By: EZ Texting
Does the thought of a text scam involving your business send chills down your spine?
Many cyber criminals use text messaging to target unsuspecting victims, and if you aren't up-to-date on the latest tactics used by text scammers, your business could be next. These kinds of fraudulent activities cost businesses thousands per year!
If you haven't heard, smishing (phishing scams via SMS) are relatively new security threats in which users are tricked into downloading a virus or providing sensitive information such as account access, social security numbers, and more.
We'll show you five of the most common phishing scams happening in 2019, so you know what to look for and what to do if your business is targeted.
5 Prevalent Phishing Scams Making the Rounds in 2019
Has your business ever received a text message like this?
Unfortunately, responding or engaging with these types of messages can put your business at a serious security risk. The good news is that there are lots of telltale signs to help you spot phishing scams and measures you can take to protect yourself.
1. Bank of America Compromised Account
If your business banks with Bank of America, there's a phishing scam that you need to know about. In this scam, "fraudulent" activity is detected on users' accounts. To "remedy" the activity, users are asked to update personal information.
Some of these messages look authentic, but Bank of America warns consumers to remain skeptical of messages that claim to be from its customer service department. As a best practice, verify the source of the message. Additionally, check bank accounts on a regular basis. Be sure to write down all financial transactions and ensure transactions coincide with monthly statements.
2. Anonymous Billing Refund
If your business sells something online, you may be targeted by an overpayment scam. The scammer will contact you, make a generous offer, then make payment through a credit card or check. The total amount will exceed the agreed-upon price.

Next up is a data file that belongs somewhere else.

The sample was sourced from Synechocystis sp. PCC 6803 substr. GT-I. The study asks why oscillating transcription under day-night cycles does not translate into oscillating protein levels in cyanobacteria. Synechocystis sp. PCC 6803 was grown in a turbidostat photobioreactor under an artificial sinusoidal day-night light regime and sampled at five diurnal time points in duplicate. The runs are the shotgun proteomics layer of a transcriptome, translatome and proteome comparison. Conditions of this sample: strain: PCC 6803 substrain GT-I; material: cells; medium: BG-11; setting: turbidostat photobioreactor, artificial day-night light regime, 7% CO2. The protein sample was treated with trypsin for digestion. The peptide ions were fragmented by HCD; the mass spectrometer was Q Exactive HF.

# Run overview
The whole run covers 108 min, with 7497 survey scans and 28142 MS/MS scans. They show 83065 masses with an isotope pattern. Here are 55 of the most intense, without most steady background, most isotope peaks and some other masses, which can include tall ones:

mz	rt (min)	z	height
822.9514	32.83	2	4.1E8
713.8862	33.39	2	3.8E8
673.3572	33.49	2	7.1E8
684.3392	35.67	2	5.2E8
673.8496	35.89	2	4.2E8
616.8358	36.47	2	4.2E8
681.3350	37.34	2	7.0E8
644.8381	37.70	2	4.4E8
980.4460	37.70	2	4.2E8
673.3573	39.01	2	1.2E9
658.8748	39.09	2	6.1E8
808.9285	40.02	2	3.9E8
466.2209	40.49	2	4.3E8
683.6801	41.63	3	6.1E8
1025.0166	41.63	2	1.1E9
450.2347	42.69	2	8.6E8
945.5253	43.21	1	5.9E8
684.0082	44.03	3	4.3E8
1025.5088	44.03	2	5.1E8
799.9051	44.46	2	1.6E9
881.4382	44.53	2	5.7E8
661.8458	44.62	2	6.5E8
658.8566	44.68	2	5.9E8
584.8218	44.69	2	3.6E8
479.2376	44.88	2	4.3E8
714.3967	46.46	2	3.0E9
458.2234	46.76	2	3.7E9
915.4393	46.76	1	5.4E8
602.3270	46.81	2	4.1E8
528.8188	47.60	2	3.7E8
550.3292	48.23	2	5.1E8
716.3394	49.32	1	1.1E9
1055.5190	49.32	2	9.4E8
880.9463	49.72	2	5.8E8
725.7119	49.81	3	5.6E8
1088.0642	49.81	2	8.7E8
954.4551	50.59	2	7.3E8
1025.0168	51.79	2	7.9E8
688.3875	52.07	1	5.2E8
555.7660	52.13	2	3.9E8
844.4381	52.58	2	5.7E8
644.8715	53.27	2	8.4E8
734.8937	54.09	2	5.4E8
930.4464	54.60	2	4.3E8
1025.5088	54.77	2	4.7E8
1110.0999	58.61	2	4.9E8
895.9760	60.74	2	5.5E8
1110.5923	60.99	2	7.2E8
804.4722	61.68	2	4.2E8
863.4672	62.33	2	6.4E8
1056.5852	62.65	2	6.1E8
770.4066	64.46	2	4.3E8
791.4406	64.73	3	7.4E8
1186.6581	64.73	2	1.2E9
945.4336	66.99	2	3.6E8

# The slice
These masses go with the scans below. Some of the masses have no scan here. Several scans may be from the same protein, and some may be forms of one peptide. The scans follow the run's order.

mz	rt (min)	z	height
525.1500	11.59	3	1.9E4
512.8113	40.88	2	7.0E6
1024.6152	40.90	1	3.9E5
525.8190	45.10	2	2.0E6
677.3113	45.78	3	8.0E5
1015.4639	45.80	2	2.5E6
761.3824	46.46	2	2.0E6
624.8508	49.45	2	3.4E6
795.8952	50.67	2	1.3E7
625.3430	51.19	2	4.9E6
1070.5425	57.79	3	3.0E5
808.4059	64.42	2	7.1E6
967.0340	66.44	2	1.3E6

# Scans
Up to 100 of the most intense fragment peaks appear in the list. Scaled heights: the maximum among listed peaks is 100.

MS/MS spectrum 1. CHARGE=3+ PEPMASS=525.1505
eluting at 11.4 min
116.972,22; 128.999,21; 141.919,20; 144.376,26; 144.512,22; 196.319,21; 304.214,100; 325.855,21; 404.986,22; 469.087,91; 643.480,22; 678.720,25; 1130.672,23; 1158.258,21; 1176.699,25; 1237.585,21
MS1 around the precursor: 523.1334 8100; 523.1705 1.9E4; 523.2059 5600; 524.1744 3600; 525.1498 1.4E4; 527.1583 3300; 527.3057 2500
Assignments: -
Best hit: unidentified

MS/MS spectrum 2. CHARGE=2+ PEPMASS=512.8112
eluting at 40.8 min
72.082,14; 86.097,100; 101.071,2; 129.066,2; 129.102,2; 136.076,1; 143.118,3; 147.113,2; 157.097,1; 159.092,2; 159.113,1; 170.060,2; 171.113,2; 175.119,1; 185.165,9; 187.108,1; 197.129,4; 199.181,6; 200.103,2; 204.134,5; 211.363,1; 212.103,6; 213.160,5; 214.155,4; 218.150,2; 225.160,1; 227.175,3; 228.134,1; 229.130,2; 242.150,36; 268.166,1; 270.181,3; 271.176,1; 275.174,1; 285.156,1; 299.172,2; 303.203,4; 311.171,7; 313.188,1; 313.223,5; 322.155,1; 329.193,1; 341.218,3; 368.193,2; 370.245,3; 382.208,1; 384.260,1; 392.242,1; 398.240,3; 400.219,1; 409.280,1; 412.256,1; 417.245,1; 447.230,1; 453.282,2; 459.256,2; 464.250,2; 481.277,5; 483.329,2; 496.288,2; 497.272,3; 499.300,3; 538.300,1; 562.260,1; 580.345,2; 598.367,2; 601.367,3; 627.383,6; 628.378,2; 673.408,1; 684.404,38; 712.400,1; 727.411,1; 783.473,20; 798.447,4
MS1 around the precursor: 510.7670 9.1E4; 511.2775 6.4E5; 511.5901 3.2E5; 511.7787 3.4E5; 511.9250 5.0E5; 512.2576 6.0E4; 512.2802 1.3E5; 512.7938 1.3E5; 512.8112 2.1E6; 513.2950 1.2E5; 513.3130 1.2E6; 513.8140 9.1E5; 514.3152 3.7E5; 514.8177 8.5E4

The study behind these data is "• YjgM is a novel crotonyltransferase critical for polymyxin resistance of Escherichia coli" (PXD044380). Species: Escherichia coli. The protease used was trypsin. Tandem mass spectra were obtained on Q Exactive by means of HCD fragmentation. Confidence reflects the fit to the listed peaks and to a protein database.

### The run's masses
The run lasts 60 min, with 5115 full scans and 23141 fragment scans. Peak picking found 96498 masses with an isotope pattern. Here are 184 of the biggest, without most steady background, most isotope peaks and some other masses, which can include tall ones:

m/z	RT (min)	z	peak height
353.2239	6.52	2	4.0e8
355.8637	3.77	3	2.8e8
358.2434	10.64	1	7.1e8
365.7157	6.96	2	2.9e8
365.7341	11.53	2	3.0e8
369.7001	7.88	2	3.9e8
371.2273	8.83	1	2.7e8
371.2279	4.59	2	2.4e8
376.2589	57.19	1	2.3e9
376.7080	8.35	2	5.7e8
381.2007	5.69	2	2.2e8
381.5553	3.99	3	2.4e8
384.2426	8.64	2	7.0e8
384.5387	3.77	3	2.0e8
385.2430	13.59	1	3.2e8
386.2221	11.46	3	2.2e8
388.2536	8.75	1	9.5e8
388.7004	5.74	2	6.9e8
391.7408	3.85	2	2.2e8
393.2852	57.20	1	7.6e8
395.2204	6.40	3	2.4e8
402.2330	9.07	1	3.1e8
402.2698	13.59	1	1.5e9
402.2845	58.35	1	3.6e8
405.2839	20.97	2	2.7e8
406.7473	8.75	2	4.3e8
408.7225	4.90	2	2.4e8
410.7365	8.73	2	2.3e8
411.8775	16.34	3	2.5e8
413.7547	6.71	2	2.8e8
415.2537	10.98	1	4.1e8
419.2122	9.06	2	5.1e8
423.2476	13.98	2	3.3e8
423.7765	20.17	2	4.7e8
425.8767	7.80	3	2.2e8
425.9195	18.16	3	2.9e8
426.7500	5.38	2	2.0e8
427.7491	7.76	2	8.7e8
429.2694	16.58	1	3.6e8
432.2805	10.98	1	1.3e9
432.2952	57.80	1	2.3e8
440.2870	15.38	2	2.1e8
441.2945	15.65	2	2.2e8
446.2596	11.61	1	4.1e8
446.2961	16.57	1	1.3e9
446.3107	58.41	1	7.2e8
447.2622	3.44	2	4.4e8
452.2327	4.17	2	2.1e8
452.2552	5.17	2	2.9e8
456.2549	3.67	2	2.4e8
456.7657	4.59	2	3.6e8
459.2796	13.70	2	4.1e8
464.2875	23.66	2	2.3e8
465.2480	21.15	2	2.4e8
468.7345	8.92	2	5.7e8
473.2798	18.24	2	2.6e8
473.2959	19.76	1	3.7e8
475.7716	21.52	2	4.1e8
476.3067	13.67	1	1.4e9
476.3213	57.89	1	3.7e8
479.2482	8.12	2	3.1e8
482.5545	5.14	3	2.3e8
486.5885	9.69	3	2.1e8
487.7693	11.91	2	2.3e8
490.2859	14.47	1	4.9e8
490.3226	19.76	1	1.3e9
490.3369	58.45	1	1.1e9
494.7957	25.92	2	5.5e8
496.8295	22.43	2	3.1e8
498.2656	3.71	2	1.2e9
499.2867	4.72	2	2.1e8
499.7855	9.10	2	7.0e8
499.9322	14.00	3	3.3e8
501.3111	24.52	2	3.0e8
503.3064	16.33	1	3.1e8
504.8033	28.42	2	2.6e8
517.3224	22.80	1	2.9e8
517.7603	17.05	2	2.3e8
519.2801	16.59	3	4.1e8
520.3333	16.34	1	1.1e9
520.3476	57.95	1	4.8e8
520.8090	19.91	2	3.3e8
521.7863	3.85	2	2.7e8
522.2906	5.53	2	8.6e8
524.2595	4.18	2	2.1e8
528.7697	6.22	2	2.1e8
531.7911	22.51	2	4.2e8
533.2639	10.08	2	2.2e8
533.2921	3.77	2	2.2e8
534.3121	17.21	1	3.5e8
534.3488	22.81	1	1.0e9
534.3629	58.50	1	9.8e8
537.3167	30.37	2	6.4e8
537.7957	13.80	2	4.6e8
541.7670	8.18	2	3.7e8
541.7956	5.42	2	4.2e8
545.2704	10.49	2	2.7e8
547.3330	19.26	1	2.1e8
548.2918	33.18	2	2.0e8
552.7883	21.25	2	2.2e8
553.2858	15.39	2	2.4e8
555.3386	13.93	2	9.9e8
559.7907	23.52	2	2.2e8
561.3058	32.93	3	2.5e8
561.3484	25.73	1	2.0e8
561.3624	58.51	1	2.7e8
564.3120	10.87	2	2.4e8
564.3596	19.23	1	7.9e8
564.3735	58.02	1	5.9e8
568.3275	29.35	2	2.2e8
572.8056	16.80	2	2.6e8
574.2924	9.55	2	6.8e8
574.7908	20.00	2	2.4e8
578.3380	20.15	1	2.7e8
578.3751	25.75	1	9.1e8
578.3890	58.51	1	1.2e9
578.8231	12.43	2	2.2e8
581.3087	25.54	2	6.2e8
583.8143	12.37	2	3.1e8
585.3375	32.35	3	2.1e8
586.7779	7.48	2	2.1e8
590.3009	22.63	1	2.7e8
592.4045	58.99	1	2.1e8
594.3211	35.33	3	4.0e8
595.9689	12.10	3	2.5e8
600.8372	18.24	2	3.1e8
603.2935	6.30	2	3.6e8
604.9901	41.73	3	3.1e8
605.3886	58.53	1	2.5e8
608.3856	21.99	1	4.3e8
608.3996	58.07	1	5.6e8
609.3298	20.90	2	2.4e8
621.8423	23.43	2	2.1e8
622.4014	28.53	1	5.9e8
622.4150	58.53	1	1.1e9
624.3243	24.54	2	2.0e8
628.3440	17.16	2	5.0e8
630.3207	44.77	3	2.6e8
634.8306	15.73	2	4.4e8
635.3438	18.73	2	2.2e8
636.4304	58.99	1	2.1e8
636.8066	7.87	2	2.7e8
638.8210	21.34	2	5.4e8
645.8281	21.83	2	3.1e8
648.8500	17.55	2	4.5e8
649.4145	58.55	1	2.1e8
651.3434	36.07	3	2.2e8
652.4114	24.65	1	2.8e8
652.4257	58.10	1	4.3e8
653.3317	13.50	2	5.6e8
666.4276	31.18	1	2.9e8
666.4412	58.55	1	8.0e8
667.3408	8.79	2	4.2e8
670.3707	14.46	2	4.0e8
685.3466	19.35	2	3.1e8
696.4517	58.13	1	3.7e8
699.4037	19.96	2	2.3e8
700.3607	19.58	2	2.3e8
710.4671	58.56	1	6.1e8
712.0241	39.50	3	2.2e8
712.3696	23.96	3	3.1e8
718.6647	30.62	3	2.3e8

Then, the scammer will contact you with an "apology" for overpayment. The scammer will then ask you to refund the excess amount through an online banking transfer, pre-loaded card, or wire transfer. After sending the money, you realize the original credit card or check supplied was either stolen or fake.
As a best practice, do not send items to the buyer until their payment has been cleared by your bank. If you receive too much money, only agree to refund it back to the card that the buyer used originally.
3. Verizon Account Cancellation
Does your business use Verizon? You may be targeted by a phishing scam stating that your account has been suspended or deactivated. In most cases, users are asked to supply sensitive account information to reinstate the account.
Always verify the status of your account directly with Verizon. Additionally, you can always check the status and recent activity of your account by logging into My Verizon or through your My Verizon app. If the account is in good standing, the message you received is likely a case of phishing.
4. Western Union Payment
In this scenario, victims are contacted by individuals pretending to be a grandchild or relative in distress or a person of authority such as a medical professional, law enforcement officer, or attorney. The fraudster describes the situation as urgent (bail, medical expenses, emergency travel funds) and requires an immediate wire transfer. Unfortunately, no emergency has actually occurred, and unsuspecting victims are scammed out of thousands of dollars.
5. Local Job Notification
Unfortunately, scammers know that finding a job can be overwhelming. To trick prospects, scammers ask applicants to pay for placement. However, the promise of a job isn't the same thing as an actual job. If you're being asked to pay for a promise, it's likely a phishing scam. Here are some signs to watch for:
- You need to pay to get the job
- You need to supply your credit card or bank account information
- The advertisement is for an undisclosed job
Safeguard Your Business Against Phishing Scams
The bottom line is to stop before you engage with suspicious messages. A significant portion of the money lost due to phishing scams is attributed to personal data breaches, identity theft, and credit card fraud. Unfortunately, if the message seems to0 good to be true, it probably is. Avoid these cybercriminals at all cost!
The good news is that there are far more enterprises using business text messaging for good than those that use text messaging for bad. When used for good, the benefits of business text messaging are virtually boundless. Many of the world's leading businesses use text message marketing as a means to connect with customers. Additionally, smaller businesses can also take advantage of the immediacy and intimacy that only text message marketing delivers.
To get started, we recommend downloading our free guide. In this guide, we'll show you the nine steps all successful text marketers take to achieve texting stardom. Following these nine steps won't necessarily guarantee texting success, but it will definitely put you on the right path.
Get an unfair advantage by downloading our free guide today!
Photo: Unsplash/Clem Onojeghuo